For many, a camera phone is a nice bit of technology to own, but somewhat without purpose. One new service is attempting to change that. Radar, a service from start-up Tiny Pictures, hopes to make photos from camera phones into a common way for friends to communicate with each other.
John Poisson, Radar's CEO, said he realized there was an available market for this while he was working for Sony Mobile in Japan, in a research & development capacity.
"We started looking at social dynamics," he said. "The (camera phone) device is really a communications device. It isn't just a digital camera."
He said the idea behind Radar is that instead of just snapping low-quality pictures with a camera phone and uploading them to a PC, users should be able to instantly communicate with pictures the way they can with phone calls and text messages.
After signing up for a free Radar account, users can take photos with their camera phone and then send them to Radar, which posts it on a user's personal channel.
Any other Radar users who were given access by the first user can then see the photo on the Web or on their phones, and respond or leave comments.
"It's as simple as snapping a picture and sending it to Radar," Poisson said. "Friends can see the pictures as they happen."
Poisson said that the point of using Radar is not the photographs but the instant communication it provides.
"It's less about photo quality, and more about sharing them with friends," he said. "My channel is like a chronicle of what's going on in my life. It could be a picture of what I'm eating for lunch, or the intersection I'm waiting at, or anything. It's about sharing what I'm doing."
Poisson was quick to note that Radar is not meant to be the same as photo-blogging.
"We think this is a much more relevant use of the technology than photo-blogging," he said. "It's about the close connections you have in your life. Think of it as picture-based group instant messaging."
Poisson said Radar is a logical evolution of photography's history, combining the immediacy of Polaroid cameras with the ease of sharing from the digital-camera revolution.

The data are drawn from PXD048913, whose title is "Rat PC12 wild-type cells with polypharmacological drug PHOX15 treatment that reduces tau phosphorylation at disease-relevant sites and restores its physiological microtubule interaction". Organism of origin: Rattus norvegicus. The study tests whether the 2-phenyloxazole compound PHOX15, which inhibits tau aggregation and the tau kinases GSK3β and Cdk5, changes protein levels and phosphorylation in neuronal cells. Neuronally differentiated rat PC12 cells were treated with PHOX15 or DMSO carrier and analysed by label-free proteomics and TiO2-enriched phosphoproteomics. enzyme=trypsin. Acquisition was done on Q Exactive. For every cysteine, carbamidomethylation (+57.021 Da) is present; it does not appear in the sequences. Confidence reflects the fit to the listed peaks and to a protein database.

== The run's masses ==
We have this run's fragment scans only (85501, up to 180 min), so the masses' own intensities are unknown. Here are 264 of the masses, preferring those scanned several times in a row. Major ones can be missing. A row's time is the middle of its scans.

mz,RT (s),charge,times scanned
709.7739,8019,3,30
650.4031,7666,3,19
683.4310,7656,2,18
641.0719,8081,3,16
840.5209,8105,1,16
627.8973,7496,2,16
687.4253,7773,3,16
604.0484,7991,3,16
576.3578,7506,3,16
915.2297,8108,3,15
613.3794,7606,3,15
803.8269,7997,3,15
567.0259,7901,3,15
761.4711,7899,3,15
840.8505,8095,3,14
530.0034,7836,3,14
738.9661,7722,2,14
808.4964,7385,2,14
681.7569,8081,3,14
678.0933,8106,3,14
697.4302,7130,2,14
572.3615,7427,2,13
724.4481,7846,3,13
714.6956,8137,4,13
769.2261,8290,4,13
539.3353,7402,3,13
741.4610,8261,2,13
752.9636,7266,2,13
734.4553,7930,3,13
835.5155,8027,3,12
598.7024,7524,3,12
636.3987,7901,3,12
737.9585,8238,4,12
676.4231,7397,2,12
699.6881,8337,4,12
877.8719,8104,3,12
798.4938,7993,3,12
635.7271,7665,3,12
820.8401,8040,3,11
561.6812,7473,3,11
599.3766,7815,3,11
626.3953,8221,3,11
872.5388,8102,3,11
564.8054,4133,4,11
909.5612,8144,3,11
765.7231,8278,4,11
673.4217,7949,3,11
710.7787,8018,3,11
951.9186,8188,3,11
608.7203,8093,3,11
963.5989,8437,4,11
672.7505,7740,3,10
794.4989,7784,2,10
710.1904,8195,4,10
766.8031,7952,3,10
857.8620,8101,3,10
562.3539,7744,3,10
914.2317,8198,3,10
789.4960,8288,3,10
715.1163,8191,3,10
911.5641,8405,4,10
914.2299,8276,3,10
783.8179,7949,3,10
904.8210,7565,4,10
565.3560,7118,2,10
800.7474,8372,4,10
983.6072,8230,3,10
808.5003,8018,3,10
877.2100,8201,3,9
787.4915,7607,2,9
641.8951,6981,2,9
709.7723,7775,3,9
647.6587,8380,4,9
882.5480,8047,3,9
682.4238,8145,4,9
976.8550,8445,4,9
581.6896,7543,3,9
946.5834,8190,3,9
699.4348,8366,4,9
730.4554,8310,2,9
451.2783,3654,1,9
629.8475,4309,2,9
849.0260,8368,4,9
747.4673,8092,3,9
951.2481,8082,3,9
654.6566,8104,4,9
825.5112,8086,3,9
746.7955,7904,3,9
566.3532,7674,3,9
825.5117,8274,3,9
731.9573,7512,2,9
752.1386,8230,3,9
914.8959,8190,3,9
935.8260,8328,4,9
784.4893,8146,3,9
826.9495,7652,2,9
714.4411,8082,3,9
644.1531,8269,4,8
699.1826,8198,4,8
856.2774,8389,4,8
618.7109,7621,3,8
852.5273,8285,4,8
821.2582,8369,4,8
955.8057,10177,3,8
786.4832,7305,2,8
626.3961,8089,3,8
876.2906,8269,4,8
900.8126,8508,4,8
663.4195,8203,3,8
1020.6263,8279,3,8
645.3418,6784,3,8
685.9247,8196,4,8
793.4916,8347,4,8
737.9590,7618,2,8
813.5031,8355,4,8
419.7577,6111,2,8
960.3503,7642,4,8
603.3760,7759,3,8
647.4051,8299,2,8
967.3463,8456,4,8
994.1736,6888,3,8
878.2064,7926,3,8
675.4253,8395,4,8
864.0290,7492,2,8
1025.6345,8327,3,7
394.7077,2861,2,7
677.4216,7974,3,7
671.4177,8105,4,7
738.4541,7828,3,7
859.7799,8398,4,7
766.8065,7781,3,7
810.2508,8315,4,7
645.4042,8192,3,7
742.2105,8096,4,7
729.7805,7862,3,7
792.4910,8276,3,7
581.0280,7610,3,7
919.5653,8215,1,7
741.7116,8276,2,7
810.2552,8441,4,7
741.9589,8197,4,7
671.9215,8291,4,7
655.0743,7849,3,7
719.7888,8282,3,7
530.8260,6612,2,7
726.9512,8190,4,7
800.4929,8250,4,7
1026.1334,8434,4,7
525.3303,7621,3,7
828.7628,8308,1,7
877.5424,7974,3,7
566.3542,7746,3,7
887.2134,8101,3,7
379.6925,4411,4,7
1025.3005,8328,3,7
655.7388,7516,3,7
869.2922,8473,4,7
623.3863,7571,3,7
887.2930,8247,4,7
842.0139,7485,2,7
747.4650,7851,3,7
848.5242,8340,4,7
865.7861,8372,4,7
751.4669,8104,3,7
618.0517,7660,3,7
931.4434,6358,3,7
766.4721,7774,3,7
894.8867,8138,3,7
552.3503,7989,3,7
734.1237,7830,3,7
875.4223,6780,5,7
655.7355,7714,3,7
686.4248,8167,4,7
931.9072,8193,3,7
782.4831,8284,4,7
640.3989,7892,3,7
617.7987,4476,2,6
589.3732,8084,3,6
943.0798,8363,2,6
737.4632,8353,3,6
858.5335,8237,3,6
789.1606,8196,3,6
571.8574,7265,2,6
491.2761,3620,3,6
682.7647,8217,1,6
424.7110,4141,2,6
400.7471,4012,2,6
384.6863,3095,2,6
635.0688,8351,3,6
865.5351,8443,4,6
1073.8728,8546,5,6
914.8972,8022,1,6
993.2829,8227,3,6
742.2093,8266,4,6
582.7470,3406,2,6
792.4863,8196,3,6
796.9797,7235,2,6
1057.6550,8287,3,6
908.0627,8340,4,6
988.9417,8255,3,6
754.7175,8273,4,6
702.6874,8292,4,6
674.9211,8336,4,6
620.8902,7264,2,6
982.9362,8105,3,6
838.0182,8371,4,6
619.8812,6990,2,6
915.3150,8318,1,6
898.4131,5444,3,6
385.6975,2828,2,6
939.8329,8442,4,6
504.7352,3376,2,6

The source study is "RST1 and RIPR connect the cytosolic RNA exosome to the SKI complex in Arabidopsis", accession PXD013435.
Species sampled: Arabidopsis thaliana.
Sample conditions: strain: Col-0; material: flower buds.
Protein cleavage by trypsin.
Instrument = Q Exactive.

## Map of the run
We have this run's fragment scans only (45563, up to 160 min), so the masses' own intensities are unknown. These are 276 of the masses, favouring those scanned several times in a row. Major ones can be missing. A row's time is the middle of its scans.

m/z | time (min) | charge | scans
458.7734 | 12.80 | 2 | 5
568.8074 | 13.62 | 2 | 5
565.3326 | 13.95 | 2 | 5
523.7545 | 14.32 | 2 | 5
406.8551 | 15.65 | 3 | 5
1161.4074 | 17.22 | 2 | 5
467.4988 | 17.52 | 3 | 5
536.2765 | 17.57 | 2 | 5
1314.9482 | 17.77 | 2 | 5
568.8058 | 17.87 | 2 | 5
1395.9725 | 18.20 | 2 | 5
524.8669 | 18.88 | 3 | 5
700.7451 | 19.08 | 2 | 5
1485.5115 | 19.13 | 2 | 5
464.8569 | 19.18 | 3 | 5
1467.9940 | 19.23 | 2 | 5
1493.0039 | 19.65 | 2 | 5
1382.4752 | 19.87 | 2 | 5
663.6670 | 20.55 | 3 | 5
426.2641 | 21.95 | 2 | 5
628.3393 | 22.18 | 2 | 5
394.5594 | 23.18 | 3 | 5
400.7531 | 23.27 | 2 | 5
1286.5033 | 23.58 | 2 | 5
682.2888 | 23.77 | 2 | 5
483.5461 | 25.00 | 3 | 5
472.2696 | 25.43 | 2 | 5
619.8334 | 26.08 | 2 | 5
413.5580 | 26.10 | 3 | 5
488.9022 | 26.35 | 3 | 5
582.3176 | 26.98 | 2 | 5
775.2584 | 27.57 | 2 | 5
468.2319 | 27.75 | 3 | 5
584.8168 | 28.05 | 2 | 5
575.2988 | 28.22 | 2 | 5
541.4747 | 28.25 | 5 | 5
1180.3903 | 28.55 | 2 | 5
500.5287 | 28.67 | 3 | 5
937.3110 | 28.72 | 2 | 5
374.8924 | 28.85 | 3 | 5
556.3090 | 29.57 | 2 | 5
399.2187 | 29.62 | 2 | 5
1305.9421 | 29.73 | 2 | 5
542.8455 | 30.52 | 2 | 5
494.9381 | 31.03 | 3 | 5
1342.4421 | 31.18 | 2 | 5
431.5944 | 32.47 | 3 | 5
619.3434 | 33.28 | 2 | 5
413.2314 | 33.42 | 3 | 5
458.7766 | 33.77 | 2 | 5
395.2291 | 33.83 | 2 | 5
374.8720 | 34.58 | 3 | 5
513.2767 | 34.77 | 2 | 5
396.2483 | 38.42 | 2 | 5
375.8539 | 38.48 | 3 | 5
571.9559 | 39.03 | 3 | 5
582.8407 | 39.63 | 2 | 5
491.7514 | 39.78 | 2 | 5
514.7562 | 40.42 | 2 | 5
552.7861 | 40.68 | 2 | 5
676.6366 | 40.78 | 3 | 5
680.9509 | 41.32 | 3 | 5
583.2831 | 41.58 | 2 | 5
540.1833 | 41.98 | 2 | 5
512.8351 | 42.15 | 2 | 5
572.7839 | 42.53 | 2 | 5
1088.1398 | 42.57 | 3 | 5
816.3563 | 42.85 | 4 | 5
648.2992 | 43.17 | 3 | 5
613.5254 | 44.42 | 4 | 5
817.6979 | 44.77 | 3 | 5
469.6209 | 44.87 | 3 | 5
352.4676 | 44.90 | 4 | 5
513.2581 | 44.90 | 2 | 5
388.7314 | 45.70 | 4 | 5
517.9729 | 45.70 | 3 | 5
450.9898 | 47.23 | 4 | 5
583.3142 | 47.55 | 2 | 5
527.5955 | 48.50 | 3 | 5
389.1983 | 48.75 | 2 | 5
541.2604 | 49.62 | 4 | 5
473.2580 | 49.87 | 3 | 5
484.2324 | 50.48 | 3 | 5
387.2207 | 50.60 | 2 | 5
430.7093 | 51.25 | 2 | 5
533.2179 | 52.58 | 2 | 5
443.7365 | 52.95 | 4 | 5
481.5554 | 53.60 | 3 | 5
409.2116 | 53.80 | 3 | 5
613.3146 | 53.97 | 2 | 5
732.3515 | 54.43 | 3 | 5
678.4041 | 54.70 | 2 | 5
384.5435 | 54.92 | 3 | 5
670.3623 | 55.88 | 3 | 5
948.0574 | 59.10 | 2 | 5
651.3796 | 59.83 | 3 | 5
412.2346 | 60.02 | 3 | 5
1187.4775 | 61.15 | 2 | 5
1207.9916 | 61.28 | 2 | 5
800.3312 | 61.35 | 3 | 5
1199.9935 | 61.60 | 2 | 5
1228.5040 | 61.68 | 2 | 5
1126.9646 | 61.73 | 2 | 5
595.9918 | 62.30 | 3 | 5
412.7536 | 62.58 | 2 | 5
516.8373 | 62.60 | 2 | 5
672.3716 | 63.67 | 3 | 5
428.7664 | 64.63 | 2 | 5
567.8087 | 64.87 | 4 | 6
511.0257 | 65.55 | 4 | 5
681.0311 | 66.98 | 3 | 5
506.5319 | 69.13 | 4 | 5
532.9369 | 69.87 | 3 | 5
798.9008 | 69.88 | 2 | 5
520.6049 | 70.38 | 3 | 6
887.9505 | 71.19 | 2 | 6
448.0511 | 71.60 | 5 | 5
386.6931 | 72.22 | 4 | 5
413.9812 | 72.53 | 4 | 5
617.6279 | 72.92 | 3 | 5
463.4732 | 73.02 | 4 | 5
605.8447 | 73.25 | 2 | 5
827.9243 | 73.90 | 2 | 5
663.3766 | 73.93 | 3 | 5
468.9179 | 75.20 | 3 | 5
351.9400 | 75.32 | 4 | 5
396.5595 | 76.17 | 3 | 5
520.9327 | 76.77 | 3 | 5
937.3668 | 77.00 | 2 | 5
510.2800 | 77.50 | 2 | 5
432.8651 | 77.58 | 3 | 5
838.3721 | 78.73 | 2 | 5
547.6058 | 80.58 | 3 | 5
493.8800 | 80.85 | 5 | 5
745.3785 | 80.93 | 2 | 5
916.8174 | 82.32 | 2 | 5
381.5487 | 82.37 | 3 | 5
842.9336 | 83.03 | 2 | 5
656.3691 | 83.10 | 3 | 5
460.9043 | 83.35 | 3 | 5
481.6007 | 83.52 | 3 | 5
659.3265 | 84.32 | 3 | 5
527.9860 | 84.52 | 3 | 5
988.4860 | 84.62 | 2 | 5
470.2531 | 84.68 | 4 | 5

"It's an extension of what photography is all about," he said. "It gives the ability to take a picture and instantly share it immediately with not just the people around you, but people around the world."
One of the big reasons Poisson expects Radar to catch on, he said, is that it doesn't require any more technology than many people already have.
"There's a lot of activity in the mobile (market) right now," he said. "It's all very tech-centric. Things are being built for high-end smart phones that aren't in the hands of a lot of the common people."
On the other hand, he said, Radar was intentionally designed to be used by as many people as possible.
"This is designed for my little sister and my mother, and those kinds of people," he said.
"We put a lot of energy into making it accessible from day one," Poisson added. "It's a simple way for regular people with regular devices to stay in touch."
Poisson said that while Radar's growth since they went into public beta has been strong, he is more enthused by statistics showing that users who used Radar sparingly at first have begun spending more time with it.
"We've proven very sticky with users so far," he said.
Daniel Terdiman, blogger with CNet News, wrote that Radar has a chance to catch on if it resonates with users.
"It's unclear how many people would use Radar, but if it can bring some real utility to the camera phone, then it's likely to be a big hit," he said. "Time will tell."
Copyright 2006 by United Press International
Explore further: Digital dilemma: How will US respond to Sony hack?